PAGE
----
Some software requirements models just seem to be made for each other, like peanut butter and jelly. Every model has its own merits, but sometimes using them in combination during elicitation and review can break through a project logjam and open pathways for discussion and discovery.
On a recent project, I was documenting a complicated accounting process flow. Understanding this process well was key to project success, but the customer and I struggled through the review process, hampered by specialized vocabulary as well as schedule constraints.
However, once I created a data flow diagram (DFD) and introduced it to the review sessions, something magical happened. While the DFD showed the same high level steps that the process flow illustrated, somehow just seeing the process in this new format, in combination with the data stores, generated an ‘aha!’ response in the customer.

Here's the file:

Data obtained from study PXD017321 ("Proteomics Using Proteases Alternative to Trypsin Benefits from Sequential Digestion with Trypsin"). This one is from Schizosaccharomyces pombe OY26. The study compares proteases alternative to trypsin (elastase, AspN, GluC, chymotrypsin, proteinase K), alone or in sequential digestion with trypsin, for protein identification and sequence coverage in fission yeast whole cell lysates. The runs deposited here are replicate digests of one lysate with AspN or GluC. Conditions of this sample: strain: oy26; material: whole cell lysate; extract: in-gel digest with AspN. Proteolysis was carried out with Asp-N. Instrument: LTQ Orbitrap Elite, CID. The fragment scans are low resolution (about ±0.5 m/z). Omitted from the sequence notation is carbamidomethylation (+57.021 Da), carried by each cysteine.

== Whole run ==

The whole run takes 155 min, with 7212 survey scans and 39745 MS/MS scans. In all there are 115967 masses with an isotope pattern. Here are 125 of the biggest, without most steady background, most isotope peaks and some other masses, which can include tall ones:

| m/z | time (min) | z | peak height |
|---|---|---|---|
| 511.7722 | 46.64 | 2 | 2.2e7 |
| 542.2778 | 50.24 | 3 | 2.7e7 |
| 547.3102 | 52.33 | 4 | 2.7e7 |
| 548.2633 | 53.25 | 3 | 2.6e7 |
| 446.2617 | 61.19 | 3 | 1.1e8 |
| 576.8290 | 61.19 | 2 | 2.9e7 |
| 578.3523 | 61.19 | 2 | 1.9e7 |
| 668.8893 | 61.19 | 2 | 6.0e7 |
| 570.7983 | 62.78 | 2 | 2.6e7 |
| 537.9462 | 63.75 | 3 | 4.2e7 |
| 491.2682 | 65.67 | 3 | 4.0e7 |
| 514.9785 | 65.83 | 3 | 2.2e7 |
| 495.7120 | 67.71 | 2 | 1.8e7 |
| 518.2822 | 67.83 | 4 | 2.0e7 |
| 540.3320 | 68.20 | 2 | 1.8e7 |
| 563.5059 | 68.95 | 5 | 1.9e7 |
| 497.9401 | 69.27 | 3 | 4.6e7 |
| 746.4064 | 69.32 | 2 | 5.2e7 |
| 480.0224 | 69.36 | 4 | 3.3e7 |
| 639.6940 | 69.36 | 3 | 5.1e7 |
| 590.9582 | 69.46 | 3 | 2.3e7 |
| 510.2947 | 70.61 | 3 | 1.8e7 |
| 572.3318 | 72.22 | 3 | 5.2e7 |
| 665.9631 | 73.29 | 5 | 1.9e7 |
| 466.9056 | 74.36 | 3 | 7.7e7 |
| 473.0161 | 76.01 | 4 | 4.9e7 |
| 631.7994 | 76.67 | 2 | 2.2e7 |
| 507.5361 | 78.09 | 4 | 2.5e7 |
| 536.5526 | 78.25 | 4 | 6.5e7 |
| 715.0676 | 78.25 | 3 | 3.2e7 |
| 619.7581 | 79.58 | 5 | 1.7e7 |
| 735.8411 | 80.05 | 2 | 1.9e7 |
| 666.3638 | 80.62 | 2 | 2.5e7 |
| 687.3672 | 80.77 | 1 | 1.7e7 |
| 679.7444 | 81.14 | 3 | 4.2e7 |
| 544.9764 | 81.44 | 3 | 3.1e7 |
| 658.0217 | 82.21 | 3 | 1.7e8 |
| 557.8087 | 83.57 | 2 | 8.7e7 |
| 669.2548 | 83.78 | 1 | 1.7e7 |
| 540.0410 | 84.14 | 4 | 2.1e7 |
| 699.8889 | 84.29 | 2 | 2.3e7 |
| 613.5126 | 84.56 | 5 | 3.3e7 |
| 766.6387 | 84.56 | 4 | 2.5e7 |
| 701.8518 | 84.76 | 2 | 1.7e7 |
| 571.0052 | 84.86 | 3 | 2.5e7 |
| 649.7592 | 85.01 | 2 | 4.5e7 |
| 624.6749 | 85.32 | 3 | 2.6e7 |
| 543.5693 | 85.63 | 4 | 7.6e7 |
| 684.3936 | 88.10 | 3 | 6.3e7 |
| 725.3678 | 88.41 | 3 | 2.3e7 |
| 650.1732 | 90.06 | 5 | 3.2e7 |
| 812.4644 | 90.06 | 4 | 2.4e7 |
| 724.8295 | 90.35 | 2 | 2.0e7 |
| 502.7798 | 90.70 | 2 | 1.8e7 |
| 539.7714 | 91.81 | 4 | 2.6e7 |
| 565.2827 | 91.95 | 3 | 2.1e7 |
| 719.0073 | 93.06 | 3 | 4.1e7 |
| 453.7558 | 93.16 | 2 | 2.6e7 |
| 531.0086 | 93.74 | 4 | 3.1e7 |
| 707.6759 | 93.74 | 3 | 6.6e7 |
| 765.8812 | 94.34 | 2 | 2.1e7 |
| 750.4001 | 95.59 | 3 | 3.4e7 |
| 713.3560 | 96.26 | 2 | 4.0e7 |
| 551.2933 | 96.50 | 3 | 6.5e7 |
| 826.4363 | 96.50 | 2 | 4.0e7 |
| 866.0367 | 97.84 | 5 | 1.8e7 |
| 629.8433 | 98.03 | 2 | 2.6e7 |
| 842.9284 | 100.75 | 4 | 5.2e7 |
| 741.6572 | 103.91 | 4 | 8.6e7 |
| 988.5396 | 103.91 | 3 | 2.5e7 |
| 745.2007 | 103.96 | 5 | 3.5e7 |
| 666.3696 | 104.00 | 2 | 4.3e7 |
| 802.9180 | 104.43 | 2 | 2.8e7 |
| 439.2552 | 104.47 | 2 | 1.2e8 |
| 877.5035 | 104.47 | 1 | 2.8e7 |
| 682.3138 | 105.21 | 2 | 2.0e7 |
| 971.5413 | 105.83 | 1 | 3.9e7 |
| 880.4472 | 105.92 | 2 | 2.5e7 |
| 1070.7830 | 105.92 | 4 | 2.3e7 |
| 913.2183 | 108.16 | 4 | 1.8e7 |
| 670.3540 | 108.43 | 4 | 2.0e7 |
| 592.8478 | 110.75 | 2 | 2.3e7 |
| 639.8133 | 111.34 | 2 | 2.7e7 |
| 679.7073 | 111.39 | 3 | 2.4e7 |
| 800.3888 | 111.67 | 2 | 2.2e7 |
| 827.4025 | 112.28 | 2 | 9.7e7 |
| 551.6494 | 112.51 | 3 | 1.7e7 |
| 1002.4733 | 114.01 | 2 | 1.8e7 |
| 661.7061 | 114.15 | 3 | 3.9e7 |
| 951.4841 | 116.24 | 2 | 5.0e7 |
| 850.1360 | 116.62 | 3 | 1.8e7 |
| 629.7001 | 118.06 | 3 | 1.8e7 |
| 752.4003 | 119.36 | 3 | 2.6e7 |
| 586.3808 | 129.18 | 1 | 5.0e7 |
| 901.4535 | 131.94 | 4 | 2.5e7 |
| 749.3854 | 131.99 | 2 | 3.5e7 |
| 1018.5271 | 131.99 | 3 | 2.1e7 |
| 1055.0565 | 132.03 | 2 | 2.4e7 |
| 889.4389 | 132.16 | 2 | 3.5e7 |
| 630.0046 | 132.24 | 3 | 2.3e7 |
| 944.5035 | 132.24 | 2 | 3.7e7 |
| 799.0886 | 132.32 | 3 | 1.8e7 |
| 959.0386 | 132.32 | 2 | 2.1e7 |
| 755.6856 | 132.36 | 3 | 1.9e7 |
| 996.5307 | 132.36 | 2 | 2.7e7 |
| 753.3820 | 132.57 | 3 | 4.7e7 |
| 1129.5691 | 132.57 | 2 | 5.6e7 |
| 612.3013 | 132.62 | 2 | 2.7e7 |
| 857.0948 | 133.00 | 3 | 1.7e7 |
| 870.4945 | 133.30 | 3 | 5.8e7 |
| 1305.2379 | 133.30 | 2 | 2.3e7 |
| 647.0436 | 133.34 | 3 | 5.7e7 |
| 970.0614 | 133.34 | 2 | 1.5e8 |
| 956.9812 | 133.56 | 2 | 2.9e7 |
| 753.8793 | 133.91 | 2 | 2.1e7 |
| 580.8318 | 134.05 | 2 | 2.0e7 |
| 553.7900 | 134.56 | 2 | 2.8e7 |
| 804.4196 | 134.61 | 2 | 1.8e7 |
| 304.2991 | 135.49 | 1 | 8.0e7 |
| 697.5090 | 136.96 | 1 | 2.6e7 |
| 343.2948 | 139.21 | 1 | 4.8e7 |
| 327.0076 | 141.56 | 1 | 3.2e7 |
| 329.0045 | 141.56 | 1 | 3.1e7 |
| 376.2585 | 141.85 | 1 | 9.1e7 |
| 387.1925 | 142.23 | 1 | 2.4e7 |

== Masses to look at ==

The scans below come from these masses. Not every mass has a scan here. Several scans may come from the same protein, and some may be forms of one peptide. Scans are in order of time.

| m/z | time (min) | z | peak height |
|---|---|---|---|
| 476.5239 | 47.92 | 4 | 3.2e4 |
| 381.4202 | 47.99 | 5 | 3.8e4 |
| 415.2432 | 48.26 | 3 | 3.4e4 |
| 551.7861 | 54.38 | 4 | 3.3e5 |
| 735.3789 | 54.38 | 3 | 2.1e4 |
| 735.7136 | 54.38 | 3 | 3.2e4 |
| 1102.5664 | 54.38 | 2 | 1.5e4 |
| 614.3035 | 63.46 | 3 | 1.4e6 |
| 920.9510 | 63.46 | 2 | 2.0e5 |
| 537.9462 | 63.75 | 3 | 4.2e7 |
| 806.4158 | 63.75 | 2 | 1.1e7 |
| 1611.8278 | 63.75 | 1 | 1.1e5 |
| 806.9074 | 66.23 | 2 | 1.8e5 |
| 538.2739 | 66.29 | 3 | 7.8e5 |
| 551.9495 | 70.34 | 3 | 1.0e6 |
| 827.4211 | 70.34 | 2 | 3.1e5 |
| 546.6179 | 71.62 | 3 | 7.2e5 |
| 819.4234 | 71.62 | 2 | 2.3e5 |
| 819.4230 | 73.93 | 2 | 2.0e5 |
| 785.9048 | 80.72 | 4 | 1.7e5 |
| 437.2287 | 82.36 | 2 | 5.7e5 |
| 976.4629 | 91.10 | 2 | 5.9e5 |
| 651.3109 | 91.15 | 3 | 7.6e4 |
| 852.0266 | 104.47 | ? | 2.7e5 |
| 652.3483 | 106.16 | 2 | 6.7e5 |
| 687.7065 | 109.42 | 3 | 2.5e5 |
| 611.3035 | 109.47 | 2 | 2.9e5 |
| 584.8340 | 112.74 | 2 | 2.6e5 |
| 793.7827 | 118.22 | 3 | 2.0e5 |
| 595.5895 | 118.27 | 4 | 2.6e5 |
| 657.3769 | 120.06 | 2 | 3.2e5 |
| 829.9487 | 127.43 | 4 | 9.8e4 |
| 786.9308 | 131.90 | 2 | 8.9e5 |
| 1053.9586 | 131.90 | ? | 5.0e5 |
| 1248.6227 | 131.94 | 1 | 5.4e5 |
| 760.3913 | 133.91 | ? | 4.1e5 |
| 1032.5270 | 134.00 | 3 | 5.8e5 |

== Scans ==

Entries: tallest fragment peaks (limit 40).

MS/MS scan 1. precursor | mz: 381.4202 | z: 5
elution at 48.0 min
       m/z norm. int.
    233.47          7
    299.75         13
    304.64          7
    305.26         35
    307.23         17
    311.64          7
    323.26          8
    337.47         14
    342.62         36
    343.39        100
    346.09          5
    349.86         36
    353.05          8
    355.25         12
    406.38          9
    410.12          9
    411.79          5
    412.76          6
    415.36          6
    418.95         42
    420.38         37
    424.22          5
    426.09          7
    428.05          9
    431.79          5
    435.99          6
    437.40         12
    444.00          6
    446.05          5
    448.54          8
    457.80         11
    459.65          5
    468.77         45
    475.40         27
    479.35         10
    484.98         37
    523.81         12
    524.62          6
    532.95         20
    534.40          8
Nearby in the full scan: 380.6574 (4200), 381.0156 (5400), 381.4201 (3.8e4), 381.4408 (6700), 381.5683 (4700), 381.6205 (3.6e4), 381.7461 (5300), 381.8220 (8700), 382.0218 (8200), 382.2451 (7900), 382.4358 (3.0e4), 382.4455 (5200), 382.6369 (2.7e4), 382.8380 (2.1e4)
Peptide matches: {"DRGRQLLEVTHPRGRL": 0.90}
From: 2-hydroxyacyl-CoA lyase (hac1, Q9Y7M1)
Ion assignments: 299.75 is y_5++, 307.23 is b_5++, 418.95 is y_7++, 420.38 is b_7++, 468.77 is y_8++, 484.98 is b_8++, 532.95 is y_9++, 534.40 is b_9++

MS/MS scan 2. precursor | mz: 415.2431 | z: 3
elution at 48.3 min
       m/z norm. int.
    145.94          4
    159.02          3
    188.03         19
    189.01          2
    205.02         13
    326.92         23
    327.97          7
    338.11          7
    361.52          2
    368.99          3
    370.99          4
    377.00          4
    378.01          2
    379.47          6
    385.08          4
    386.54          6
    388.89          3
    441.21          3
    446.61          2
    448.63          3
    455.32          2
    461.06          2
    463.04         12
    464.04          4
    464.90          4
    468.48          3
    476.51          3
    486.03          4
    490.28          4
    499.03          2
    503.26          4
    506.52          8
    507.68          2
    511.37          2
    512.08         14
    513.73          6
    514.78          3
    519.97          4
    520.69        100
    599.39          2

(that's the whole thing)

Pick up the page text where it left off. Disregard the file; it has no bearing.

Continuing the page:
“No, no,” he told me. “You’ve got it all wrong. This process generates that data extract, which feeds this step!” Music to my ears.
Creating models early in the project has advantages and disadvantages. One advantage is that a draft model gives the customer something to critique, something to look at and change. One disadvantage is that once that pretty Visio is drafted and numbered and connected and labeled, it begins to develop inertia. It can be difficult for customers to really evaluate its accuracy because it has such visual authority.
Pairing models, like my DFD and process flow, can shake things up again and help generate new ideas. Some models have rather obvious mates, like a business objectives model paired with a feature tree, or a data flow diagram paired with a business data diagram. Indeed, if you’re creating these model pairs, it is important to ensure that they are consistent with each other. But to generate creative thought and critical feedback, try more unconventional combinations. How about reviewing the org chart and the ecosystem map together? Or perhaps a feature tree with a process flow? What works best for you?